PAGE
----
show everything they claim is there. Some time ago, I was looking for
      something fairly old, so I thought it would show up at the end of the
      search, which appeared to be latest to oldest. However, the search ran out
      before the books did. I think Google goes on for 30 pages, at least that one
      did. But there appeared to be more since the page showed thousands of
      related books.

      i was wondering what else I could do to tease out well-hidden items.
      Usually I can find most things I look for, but this reminds me of the first
      time I was on Lexus-Nexus and decided to start with "murder" which called up
      a shocking bazillion search results. Does anyone have particular search
      strategies?

      I will most gratefully check out the Google Lab.

      Joan Griffith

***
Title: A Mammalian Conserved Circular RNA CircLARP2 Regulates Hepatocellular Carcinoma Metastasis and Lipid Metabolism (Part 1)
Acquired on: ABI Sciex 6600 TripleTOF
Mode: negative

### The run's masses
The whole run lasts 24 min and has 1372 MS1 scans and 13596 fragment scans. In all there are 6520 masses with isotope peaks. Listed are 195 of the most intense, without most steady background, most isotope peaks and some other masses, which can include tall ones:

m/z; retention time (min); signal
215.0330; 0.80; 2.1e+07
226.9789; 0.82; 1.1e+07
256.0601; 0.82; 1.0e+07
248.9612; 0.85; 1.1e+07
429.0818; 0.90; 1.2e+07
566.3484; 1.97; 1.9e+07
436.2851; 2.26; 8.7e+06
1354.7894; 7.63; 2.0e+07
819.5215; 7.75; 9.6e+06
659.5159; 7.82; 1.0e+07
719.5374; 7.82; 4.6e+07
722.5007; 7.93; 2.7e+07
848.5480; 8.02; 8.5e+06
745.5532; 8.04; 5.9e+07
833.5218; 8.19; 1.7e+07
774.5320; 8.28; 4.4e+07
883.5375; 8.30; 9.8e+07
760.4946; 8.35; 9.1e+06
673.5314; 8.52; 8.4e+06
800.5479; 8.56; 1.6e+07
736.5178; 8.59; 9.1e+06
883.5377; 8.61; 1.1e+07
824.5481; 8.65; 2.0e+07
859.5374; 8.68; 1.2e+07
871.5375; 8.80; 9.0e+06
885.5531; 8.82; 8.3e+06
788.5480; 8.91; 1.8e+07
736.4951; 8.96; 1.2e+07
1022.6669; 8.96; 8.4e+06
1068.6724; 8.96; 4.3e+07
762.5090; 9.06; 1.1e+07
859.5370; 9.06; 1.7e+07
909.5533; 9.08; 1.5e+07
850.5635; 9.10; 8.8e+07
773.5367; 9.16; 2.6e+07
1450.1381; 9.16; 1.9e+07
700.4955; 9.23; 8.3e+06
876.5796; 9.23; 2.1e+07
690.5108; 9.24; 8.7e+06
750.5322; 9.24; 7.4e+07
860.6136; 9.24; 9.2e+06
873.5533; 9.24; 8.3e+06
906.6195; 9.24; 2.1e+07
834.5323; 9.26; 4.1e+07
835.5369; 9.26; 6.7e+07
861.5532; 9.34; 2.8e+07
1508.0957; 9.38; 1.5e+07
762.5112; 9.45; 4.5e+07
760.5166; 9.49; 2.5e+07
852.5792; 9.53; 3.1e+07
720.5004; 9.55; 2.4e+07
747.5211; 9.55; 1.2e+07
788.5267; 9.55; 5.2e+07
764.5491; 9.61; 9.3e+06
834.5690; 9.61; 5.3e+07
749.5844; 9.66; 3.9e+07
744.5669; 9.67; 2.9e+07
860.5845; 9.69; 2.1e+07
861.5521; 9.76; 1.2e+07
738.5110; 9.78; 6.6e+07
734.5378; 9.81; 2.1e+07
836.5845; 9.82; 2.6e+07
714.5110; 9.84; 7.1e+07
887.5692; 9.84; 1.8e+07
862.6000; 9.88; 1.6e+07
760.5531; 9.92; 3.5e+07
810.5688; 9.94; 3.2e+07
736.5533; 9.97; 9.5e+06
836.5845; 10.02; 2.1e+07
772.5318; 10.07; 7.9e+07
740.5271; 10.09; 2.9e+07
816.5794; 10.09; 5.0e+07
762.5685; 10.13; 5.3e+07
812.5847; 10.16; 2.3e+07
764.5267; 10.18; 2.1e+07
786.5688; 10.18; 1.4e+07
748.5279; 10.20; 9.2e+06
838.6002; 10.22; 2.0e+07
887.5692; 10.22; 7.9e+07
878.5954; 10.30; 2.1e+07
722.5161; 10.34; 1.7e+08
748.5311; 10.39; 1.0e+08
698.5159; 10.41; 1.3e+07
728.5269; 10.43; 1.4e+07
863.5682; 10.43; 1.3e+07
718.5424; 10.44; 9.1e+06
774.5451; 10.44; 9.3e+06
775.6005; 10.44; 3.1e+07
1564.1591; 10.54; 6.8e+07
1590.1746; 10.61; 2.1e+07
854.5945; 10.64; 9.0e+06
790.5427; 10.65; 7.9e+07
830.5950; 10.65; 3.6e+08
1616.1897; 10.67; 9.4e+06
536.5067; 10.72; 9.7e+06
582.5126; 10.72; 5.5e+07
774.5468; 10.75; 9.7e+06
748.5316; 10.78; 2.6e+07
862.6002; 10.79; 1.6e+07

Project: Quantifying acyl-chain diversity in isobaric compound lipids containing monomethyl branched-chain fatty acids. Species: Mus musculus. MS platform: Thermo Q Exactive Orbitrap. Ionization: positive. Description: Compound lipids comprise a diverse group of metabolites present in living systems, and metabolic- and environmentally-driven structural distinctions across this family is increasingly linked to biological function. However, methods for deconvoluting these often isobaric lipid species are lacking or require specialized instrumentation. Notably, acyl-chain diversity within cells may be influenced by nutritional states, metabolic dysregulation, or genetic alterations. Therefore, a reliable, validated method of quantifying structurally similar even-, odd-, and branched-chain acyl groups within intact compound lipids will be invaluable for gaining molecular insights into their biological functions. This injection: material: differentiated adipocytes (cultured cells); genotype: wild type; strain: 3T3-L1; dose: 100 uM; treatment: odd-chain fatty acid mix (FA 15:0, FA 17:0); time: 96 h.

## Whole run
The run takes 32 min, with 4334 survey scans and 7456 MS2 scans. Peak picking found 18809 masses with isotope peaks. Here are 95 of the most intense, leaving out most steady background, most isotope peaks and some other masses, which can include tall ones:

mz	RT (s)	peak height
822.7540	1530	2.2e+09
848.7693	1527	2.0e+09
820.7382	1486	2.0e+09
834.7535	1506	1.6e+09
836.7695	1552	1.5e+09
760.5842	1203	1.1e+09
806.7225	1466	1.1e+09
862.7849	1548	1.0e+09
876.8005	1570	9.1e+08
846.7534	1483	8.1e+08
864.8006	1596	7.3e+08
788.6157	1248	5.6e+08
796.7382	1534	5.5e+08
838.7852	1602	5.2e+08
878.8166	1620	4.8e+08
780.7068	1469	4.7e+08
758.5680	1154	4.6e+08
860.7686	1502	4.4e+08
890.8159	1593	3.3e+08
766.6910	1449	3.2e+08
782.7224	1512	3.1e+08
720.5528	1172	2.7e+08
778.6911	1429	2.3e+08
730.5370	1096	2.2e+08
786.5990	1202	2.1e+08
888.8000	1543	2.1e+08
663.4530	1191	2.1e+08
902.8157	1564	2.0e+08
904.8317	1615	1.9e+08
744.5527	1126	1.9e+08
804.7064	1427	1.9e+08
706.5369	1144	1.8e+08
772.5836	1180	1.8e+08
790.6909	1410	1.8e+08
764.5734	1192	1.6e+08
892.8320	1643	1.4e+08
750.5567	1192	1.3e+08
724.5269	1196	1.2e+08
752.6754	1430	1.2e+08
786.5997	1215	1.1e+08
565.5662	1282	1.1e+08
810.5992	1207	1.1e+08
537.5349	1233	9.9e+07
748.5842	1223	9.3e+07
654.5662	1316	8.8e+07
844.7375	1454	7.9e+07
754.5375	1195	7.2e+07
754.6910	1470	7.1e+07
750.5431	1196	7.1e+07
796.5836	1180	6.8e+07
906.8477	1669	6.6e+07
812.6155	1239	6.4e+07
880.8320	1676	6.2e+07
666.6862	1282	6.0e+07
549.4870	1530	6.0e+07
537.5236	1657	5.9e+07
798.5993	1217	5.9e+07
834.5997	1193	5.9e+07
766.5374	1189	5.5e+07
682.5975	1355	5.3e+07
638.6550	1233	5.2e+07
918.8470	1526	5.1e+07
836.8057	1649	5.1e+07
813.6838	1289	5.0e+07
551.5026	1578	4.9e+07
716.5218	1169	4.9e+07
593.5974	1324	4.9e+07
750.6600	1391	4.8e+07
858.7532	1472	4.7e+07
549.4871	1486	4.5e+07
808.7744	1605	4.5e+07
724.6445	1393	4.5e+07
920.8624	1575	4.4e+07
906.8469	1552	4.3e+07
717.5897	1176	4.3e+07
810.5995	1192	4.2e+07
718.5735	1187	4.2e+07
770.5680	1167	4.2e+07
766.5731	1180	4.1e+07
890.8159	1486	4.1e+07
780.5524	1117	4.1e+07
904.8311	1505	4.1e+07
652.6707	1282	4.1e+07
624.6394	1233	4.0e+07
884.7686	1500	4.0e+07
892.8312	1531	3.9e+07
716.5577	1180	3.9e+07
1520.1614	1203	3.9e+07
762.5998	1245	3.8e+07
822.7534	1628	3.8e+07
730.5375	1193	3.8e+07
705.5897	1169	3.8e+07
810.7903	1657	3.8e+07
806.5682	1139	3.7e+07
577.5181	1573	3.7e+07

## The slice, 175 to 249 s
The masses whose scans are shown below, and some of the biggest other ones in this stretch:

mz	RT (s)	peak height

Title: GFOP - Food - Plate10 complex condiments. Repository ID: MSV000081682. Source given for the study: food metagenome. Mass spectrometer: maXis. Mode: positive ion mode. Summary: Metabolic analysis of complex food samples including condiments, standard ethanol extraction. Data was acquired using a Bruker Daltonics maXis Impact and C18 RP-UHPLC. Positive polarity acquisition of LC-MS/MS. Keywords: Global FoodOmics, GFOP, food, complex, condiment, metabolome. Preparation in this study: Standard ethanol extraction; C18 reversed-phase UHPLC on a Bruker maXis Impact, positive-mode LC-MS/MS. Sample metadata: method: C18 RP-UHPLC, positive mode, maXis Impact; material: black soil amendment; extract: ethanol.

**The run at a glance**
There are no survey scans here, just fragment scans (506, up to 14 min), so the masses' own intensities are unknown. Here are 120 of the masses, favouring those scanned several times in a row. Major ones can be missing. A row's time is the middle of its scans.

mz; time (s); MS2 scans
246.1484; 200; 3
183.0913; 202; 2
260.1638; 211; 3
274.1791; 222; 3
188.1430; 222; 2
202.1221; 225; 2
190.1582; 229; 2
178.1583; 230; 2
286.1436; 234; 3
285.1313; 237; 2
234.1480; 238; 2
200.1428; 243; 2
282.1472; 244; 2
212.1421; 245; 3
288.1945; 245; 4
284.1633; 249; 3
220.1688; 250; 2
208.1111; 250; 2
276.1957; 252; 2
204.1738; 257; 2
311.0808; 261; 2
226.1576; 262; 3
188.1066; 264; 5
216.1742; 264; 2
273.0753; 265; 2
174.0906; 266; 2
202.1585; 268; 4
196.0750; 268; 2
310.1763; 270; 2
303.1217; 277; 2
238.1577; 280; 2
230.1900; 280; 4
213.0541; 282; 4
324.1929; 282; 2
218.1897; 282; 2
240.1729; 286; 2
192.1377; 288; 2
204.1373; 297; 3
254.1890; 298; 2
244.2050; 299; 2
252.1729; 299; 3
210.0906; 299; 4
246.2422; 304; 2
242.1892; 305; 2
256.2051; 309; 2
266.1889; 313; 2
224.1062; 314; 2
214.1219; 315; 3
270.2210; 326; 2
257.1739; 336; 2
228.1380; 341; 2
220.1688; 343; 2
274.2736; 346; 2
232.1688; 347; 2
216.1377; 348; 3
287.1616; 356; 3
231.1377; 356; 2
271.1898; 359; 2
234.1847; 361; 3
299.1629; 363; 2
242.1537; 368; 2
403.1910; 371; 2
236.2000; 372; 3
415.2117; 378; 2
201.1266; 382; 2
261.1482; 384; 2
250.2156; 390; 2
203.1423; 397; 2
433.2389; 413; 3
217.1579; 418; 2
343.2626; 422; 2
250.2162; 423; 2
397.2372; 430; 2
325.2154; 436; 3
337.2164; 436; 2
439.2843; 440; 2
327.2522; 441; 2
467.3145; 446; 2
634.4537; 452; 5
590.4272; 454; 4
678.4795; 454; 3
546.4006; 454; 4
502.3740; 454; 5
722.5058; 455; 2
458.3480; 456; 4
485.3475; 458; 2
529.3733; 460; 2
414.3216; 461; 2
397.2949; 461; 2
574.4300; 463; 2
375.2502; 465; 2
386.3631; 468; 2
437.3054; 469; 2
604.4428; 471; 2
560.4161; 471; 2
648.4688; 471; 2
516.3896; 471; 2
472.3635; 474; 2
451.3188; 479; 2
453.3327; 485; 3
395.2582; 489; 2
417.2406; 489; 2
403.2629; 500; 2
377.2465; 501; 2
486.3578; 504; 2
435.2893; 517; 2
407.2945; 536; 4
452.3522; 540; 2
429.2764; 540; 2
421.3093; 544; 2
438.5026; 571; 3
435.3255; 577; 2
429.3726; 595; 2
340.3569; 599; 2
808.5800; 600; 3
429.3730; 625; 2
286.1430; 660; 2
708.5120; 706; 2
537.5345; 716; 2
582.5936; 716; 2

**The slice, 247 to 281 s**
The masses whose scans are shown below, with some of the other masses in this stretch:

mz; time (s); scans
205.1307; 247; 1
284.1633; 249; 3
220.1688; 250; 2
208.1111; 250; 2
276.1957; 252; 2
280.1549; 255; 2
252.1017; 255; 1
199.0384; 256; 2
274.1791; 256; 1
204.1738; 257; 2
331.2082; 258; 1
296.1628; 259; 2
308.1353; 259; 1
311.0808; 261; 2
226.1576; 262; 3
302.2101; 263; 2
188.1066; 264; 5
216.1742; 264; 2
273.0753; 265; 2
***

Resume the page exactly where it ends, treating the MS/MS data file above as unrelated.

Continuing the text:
Independent

      On Sat, Dec 18, 2010 at 10:56 PM, Peter T. Daniels <grammatim@...>wrote:

      >
      >
      > Click on "Messages in this topic" near the end of the message and it takes
      > you
      > to the group's page; then click on "Files" at the left, and Marc's table is
      > the
      > last item. (The first one added since 2006.)
      >
      > --
      > Peter T. Daniels grammatim@... <grammatim%40verizon.net>
      >
      > ________________________________
      > From: "gtosiris@... <gtosiris%40mpx.com.au>"
      ><gtosiris@...<gtosiris%40mpx.com.au>>
      >
      >
      > To: ANE-2@yahoogroups.com <ANE-2%40yahoogroups.com>
      > Sent: Sat, December 18, 2010 8:43:23 PM
      > Subject: Re: [ANE-2] Re: Relative Popularity of Egyptology and Assyriology
      > since
      > 1800
      >
      >
      > On 18 Dec 2010 at 18:51, Marc Cooper wrote:
      >
      > > My attempt to insert a file into a Yahoo post failed, so I uploaded
      > > a .pdf of the table to our "Files" directory. You can access it
      > > here:
      > >
      > >
      > > http://tinyurl.com/2d36td5
      > [snip]
      >
      > Hi Marc,
      >
      > I find the tinyurl link does not work.
      >
      > Regards,